With the emerging popularity of Asian car manufacturers and changes to the standard look and feel of a motor vehicle, the late 80s and early 90s was a hit or miss for American car companies. Faced with an adapt or flee kind of circumstance, GM tried its hand at adapting the Oldsmobile. In an attempt to be ‘hip’, the brand developed a whole new story for the trusty vehicle, which was now being favoured by a much older demographic. They released a commercial featuring Ringo Starr and his daughter that was jam-packed with early 90s cheese-ball production value. “Not Your Father’s Oldsmobile” was the new tagline, in hopes of attracting young drivers by rebranding their dad’s dated old set of wheels and making it look desirable again. It went against their original automotive values and tried to rewrite what it was all about to appeal to this new generation of drivers it had little understanding of.

The campaign went against what the brand originally stood for, and cheesed off the loyal customers. It was a certified nail in the coffin for the Oldsmobile, which shut down production a few years later. The key takeaways from this brand storytelling fail are: 1) do not betray what your brand stands, 2) let your brand die with dignity vs. trying to grasp at straws to be something you’re not.

What could GM have done differently to save the Oldsmobile, or was it on it’s way to anyways?

How Starbucks Made Fun Of Their Customers, And Won The Internet 

pumpkin spice latte starbucks
Image source: http://search.creativecommons.org

The Pumpkin Spice Latte is a yearly tradition for Starbucks lovers and even non-Starbie regulars alike. It became such a craze upon it’s release years ago that it has almost become a modern cultural staple in the Western world. The coffee giant recognized their customers pent up excitement for the PSL’s release date each year, their obsession with Instagramming and Facebooking their beverages and the inherent mocking of people (particularly women) who love PSLs. Starbucks decided to poke some fun at this cult flavour following with a clever ad spot.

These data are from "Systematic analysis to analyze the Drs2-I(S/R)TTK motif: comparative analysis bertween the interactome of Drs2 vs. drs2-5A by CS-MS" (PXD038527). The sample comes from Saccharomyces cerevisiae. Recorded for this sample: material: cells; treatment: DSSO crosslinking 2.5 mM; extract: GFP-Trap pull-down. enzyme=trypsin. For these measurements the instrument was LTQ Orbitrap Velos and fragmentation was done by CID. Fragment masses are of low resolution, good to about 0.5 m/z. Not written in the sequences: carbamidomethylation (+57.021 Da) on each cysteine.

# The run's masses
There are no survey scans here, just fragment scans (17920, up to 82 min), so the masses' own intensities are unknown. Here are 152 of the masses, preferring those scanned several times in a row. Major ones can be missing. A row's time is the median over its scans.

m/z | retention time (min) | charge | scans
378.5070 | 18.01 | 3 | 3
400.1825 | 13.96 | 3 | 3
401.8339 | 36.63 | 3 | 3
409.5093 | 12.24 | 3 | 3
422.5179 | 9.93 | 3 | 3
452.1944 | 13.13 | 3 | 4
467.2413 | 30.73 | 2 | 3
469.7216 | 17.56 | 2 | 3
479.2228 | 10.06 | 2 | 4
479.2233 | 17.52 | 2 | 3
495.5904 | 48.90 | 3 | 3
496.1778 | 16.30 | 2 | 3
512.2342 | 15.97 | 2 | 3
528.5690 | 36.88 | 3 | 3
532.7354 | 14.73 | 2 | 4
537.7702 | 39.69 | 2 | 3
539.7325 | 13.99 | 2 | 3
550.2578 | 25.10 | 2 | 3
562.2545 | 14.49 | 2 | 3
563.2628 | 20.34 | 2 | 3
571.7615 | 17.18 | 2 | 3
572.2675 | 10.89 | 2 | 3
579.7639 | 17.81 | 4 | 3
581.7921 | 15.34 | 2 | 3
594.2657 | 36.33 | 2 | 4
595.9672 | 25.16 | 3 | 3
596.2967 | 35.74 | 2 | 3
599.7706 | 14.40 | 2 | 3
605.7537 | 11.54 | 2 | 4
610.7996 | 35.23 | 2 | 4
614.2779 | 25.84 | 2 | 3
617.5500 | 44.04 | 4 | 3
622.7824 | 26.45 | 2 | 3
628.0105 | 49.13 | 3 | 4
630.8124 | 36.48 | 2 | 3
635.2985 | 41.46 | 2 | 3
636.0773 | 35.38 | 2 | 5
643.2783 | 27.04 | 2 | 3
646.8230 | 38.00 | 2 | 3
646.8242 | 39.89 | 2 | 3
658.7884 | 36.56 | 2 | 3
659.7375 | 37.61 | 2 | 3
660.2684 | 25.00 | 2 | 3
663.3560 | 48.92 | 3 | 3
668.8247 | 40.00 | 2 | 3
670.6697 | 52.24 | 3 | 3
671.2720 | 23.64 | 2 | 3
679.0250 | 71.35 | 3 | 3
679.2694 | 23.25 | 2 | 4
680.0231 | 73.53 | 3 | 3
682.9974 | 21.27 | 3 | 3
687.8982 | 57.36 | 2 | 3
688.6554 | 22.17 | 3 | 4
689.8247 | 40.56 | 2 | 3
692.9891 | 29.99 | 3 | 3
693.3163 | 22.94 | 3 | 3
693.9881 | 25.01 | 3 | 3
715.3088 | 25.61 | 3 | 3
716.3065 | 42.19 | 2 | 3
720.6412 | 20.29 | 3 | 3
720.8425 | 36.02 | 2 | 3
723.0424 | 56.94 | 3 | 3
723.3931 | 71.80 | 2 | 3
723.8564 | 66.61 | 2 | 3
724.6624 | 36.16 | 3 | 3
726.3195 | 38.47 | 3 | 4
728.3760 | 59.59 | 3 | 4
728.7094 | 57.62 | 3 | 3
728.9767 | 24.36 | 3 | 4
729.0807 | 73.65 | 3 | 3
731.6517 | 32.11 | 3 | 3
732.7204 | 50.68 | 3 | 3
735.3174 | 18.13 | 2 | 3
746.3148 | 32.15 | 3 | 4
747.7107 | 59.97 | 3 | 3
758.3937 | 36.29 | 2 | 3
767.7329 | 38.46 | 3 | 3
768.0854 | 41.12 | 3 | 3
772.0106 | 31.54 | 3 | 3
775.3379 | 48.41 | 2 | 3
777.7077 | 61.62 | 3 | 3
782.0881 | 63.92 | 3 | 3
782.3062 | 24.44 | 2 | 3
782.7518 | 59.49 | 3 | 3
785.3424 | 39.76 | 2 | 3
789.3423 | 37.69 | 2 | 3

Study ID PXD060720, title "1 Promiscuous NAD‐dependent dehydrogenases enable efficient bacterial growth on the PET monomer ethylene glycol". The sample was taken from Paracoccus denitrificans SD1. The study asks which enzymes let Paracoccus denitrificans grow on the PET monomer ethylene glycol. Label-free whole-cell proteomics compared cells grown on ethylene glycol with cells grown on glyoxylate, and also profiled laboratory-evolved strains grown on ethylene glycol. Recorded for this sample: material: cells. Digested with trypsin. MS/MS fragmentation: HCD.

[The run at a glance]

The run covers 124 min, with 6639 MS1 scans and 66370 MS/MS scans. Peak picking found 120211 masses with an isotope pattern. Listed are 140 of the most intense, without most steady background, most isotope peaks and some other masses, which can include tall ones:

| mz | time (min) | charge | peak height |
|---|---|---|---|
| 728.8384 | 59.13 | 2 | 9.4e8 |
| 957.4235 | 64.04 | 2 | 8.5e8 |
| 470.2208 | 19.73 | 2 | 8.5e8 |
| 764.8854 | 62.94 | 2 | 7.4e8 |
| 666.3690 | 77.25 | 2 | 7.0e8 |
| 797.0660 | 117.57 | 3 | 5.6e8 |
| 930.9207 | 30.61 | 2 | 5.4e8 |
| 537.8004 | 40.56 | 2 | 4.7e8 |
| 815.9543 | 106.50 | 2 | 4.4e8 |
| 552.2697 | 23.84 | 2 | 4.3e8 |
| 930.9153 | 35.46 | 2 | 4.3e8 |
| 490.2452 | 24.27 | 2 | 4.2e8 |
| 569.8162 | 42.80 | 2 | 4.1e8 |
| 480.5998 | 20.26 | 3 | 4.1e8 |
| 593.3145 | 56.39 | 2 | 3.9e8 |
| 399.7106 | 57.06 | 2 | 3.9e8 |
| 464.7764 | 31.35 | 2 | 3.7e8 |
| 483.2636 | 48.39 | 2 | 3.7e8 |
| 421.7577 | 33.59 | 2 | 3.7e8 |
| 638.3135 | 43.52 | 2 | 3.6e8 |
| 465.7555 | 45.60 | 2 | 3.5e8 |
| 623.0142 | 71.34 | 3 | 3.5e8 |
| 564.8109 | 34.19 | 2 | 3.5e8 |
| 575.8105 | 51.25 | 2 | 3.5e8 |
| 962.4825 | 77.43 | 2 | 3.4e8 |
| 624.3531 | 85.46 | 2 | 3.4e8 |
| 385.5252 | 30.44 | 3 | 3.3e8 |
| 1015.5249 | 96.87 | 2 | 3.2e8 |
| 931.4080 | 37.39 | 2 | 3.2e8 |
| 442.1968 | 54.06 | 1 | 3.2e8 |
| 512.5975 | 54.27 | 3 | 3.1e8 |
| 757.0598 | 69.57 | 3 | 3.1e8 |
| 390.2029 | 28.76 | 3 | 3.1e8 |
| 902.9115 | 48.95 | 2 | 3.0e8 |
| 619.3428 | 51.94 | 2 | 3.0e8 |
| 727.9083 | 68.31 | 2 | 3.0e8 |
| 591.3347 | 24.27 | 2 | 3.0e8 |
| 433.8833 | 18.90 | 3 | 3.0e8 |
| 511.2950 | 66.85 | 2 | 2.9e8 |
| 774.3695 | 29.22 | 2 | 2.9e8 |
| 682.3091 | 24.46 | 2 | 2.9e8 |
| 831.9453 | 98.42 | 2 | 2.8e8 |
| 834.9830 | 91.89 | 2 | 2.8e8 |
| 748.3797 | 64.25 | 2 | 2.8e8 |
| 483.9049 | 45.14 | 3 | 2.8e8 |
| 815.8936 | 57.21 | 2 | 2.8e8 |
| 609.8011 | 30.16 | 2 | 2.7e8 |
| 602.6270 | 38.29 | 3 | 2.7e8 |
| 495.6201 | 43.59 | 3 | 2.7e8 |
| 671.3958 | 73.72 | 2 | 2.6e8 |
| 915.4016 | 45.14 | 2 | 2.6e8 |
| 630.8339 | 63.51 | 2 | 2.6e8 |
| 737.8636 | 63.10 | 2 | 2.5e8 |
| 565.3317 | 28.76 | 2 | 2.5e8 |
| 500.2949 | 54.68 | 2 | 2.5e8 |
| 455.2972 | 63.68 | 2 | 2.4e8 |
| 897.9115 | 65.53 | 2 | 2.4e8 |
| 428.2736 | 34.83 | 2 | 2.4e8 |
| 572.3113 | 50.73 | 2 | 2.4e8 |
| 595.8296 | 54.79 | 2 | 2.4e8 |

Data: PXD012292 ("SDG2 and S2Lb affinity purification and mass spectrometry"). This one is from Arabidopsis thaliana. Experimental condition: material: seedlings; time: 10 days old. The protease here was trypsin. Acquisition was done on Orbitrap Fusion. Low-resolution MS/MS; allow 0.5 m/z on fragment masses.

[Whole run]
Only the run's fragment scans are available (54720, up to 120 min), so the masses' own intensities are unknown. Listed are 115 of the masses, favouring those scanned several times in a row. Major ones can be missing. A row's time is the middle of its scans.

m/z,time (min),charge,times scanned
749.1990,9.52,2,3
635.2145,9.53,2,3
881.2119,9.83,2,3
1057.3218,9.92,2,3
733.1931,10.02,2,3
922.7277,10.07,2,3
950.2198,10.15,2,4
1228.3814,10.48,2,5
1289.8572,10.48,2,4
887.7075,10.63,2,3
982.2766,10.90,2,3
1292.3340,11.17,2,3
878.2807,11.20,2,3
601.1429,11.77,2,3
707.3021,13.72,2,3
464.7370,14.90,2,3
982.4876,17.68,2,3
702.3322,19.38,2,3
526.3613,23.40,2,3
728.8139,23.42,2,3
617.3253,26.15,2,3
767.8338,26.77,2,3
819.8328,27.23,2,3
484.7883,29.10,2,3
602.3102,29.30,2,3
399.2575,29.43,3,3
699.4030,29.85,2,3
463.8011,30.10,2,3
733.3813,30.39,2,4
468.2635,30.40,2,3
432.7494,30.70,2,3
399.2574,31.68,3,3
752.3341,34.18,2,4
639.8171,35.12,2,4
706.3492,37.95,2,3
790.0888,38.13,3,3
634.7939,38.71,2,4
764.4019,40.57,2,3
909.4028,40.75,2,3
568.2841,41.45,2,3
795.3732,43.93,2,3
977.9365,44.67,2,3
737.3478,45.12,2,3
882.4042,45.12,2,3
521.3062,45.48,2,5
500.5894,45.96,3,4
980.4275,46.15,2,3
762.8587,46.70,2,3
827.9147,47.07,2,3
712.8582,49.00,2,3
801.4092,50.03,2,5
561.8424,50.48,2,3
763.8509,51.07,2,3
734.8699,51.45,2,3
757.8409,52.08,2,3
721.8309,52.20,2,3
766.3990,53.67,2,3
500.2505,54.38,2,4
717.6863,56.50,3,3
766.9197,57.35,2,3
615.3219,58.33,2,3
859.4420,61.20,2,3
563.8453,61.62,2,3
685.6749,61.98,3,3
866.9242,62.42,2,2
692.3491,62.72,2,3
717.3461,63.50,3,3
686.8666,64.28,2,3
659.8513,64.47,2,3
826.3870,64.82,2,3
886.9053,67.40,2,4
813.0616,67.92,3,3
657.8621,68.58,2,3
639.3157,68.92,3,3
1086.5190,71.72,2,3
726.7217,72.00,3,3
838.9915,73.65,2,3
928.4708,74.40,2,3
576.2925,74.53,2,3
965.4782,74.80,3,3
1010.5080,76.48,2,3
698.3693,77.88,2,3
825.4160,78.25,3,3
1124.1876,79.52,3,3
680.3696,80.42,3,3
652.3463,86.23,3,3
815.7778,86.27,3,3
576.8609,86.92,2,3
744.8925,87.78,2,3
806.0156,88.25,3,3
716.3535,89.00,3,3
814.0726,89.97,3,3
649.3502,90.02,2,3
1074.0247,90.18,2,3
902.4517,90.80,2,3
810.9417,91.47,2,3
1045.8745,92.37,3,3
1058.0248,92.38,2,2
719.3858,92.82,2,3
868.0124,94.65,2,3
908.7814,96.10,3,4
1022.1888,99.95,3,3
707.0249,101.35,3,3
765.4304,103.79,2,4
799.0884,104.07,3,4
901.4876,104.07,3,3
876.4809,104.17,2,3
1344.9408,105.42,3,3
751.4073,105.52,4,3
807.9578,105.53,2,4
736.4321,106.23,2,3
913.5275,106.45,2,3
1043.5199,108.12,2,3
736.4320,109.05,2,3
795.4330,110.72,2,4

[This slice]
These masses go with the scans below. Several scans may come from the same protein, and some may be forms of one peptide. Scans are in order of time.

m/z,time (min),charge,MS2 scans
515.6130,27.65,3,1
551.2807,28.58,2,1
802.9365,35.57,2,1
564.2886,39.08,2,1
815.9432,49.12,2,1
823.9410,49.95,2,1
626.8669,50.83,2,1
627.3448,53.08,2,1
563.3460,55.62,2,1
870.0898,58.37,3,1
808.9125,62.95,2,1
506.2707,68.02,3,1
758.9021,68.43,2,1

The story revolves around a made-up town which celebrates the coming of the PSL every year with an annual festival. There is cinnamon stick baton twirling and pumpkin-inspired hair colouring. The spot is beautifully shot in a real-life documentary style that could easily pass as a TLC network reality show you may have the fortune of binge-watching on a Saturday afternoon after Say Yes To The Dress.

The narrative connects to the audience in a way that gently jokes about the PSL phenomenon, and creates a heartfelt depiction of this endearing and relatable small town. It opens up an interaction between brand and customer, a sort of nod from Starbucks that they understand what is happening with this product. It also gives the brand room to expand upon these characters and this fictional town.

Is this type of storytelling creating the right engagement with customers? Where could Starbucks take their narrative next?

Share examples of your favourite brand stories, or ones that have failed miserably in front of the eyes of consumers.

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Clean and Clear Features Jazz Jennings in Beautiful New Campaign

Clean and Clear’s #SeeTheRealMe campaign is a fresh perspective on the typical zit shaming acne ads. Rather then pointing out blemishes, the Johnson and Johnson skin care company focuses on feel good, esteem building stories.

Among the collection of mini bios is a story from Jazz Jennings. At only 14, she is a Youtube sensation, author and LGBTQ rights activist. Jazz is also transgender and has become a role model for children and teens. jazzHer Clean & Clear ad spot has been part of a recent cultural shift of including openly transgender people in mainstream media.

The spot features Jazz explaining her initial struggle with being a transgender pre-teen, and her journey of becoming authentically her. It is a story that any teen can relate to. Jazz’s dynamic personality and captivating smile light up the spot.